I'm saying it is useful to discuss things at no higher a level then necessary. Of course, the cotangent bundle article should talk about vector bundles. Why don't you edit the cotangent bundle as you see fit, and we can then discuss furthur. I don't think repetition of facts is such a bad thing. -- Fropuff 15:43, 15 Jun 2005 (UTC)


The article on Tangent space gives the following 'informal description': one can attach to every point p of a differentiable manifold a tangent space, a real vector space which intuitively contains the possible "directions" in which one can pass through p and then uses the description to give an intuitive motivation for the definition as directions of curves. Is there a similar intuition/visualisation behind the definition of the Cotangent space using smooth functions? AdamSmithee 10:43, 27 April 2006 (UTC)

I noticed that an alternative definition along the lines you requested has been given, but your request for intuition on the definition has been (as all too often) neglected by the mathematician who wrote it. I've added an informal description of what the definition does (as far as I understand it). Now what we need is something explaining the relationship between the two definitions.-- 03:16, 21 June 2007 (UTC)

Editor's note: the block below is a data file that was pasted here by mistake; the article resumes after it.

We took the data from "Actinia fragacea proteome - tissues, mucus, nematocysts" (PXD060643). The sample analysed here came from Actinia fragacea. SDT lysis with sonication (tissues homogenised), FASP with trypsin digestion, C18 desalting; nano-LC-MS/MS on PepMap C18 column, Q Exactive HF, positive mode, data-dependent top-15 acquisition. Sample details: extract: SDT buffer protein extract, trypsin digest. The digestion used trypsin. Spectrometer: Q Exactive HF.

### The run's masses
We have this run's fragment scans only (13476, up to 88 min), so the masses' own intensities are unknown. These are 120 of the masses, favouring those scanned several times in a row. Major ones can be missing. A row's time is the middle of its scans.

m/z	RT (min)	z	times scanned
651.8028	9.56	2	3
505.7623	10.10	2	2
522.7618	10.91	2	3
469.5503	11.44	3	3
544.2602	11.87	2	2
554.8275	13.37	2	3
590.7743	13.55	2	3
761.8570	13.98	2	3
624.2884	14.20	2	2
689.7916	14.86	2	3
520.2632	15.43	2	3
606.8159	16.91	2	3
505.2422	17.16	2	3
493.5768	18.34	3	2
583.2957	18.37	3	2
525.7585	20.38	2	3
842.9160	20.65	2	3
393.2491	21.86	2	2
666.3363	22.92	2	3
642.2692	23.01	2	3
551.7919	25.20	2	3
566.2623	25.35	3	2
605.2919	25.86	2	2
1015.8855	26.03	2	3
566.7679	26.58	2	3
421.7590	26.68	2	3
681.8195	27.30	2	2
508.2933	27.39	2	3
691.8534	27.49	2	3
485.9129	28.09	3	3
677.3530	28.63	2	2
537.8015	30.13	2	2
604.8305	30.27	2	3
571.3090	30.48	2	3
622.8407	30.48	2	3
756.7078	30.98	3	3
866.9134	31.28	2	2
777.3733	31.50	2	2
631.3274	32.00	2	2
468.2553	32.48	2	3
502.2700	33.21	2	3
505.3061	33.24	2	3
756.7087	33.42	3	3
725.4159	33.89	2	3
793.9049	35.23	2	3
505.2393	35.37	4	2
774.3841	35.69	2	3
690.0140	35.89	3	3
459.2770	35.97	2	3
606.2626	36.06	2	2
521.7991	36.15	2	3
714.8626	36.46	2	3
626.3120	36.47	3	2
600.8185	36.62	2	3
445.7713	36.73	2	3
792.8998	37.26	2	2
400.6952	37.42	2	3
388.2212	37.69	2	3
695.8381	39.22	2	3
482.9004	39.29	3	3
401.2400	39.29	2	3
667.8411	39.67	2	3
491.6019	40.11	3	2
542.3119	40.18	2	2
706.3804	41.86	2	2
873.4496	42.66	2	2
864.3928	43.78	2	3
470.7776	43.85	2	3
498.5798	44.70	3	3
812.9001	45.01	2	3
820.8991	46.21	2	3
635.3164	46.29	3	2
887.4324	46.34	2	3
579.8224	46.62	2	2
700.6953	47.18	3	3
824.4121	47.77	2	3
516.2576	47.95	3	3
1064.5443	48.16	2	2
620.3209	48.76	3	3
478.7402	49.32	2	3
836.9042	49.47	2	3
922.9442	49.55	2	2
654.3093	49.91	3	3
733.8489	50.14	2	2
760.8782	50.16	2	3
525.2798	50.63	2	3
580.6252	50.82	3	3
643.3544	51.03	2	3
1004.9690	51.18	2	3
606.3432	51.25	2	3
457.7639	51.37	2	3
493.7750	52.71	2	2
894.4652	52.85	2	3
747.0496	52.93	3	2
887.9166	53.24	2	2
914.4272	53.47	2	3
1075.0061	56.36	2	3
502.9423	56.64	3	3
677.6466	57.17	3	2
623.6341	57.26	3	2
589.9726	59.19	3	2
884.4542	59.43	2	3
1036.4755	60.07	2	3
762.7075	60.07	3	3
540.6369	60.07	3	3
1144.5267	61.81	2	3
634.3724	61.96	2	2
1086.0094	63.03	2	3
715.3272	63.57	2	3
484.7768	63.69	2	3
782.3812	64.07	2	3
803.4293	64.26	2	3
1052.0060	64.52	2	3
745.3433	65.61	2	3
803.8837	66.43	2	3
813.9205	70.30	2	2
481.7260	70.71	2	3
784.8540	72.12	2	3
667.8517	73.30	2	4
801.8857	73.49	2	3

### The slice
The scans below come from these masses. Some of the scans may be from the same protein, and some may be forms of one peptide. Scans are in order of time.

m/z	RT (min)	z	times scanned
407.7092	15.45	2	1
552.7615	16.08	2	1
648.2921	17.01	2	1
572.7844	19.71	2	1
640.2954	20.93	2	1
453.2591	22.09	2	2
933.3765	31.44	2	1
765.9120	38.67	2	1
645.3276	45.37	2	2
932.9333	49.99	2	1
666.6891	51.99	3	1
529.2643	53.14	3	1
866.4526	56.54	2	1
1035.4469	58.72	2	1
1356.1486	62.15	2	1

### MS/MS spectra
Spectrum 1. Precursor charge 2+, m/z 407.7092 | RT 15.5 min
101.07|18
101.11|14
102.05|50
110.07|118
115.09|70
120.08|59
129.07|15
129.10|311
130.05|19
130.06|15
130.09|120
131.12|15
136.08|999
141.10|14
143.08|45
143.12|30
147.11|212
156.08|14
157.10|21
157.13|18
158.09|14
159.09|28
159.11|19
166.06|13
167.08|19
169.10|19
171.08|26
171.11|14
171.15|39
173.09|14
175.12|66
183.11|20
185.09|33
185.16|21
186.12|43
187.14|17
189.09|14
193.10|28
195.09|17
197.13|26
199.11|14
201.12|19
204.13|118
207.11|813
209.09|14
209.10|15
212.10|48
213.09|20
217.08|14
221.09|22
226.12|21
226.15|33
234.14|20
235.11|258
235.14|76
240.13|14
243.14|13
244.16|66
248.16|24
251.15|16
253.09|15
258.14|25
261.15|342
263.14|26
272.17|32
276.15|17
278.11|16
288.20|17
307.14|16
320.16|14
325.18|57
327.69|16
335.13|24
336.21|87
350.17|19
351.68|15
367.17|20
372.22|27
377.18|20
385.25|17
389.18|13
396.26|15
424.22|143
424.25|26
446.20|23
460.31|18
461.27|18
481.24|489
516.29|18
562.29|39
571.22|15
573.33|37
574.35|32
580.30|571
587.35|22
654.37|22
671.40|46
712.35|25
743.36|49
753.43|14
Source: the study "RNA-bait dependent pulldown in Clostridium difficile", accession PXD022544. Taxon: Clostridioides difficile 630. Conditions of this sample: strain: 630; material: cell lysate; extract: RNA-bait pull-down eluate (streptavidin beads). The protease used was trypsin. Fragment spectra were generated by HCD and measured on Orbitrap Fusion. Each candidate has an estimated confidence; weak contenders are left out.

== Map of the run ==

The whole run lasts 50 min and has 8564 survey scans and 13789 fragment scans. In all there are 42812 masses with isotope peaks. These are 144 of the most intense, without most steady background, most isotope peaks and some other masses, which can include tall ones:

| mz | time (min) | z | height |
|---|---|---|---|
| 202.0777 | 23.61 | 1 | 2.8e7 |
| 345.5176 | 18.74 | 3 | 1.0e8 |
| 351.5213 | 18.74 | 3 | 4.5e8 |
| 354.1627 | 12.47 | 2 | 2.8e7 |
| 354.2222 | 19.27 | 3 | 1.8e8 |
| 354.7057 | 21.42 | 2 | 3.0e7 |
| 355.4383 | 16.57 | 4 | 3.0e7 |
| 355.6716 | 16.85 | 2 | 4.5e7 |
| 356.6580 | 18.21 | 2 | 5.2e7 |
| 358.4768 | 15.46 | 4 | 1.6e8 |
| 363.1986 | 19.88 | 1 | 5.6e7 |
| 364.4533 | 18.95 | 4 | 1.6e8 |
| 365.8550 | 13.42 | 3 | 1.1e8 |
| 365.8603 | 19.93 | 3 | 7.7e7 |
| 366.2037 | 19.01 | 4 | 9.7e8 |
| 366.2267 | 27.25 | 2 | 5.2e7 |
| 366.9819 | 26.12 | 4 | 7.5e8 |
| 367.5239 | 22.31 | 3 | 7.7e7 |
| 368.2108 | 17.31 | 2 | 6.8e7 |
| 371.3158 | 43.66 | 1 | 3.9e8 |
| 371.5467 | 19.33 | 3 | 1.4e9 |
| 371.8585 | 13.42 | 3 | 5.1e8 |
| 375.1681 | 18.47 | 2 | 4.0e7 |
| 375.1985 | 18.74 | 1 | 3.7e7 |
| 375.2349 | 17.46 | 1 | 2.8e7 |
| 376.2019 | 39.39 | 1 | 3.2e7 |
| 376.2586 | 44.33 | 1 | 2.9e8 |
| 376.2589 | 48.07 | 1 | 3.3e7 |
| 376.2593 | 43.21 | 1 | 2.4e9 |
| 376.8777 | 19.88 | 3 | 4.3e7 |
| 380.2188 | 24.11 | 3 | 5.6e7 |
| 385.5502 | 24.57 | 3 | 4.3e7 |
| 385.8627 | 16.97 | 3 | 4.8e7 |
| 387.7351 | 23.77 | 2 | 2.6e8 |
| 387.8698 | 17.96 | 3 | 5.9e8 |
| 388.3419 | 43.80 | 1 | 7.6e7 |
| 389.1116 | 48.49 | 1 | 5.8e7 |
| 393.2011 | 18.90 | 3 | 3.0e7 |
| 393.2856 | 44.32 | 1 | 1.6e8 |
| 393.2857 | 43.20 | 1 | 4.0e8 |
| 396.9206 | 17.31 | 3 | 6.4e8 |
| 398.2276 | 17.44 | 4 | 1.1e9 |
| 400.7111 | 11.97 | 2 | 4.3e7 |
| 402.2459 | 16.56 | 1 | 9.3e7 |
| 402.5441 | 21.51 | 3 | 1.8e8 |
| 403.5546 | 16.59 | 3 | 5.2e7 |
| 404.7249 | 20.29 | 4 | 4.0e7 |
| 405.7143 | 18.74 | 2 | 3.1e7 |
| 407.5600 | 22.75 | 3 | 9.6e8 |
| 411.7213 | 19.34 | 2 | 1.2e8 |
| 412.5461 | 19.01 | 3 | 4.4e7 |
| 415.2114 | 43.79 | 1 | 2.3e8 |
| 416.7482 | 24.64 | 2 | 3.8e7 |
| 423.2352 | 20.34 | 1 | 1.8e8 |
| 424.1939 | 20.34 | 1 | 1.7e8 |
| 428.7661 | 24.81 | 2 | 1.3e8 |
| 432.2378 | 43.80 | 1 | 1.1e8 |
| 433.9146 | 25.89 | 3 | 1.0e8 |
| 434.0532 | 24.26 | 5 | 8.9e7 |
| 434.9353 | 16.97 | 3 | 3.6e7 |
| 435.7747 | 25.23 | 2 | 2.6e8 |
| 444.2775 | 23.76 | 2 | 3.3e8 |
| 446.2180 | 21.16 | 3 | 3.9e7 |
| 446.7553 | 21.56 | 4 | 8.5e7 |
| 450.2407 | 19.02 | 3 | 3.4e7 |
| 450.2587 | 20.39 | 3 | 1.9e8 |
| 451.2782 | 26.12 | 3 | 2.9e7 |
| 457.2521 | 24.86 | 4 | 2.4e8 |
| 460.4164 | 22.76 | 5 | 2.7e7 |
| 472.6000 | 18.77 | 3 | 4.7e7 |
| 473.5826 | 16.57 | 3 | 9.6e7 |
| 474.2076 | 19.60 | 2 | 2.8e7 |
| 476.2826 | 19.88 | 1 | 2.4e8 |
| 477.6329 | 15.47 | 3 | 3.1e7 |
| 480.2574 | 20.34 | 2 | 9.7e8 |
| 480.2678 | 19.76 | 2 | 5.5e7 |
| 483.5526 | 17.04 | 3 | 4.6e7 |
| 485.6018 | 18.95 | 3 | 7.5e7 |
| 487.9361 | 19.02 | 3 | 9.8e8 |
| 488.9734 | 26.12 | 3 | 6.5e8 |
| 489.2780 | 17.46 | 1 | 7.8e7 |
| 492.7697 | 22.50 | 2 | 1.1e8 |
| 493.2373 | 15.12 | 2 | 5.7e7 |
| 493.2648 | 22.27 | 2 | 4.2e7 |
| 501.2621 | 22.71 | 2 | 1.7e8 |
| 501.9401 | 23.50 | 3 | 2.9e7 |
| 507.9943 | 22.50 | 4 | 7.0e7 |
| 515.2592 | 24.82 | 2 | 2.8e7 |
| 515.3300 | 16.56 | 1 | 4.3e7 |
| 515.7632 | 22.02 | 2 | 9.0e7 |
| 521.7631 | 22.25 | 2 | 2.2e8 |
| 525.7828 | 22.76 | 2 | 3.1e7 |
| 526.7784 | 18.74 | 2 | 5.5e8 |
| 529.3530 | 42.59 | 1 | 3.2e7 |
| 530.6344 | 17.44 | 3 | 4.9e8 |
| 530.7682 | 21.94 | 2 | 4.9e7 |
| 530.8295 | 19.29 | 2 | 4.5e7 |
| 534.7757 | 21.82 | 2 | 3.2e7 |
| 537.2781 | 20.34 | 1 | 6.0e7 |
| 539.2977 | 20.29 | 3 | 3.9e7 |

In the section The differential of a function, what does f o y mean? Maybe it is obvious to someone in the field, but it was not obvious to me. --agr 10:06, 18 December 2006 (UTC)

I think what you notate as "y" is supposed to be a "gamma." It would appear the "o" is a substitute for the small circle that denotes function composition, so f o γ takes t to f(γ(t)). — vivacissamamente 14:07, 18 December 2006 (UTC)

tangent covectors vs cotangent vectors

Are the two the same thing? If so, the article should make it clear. -- Taku (talk) 13:46, 13 July 2008 (UTC)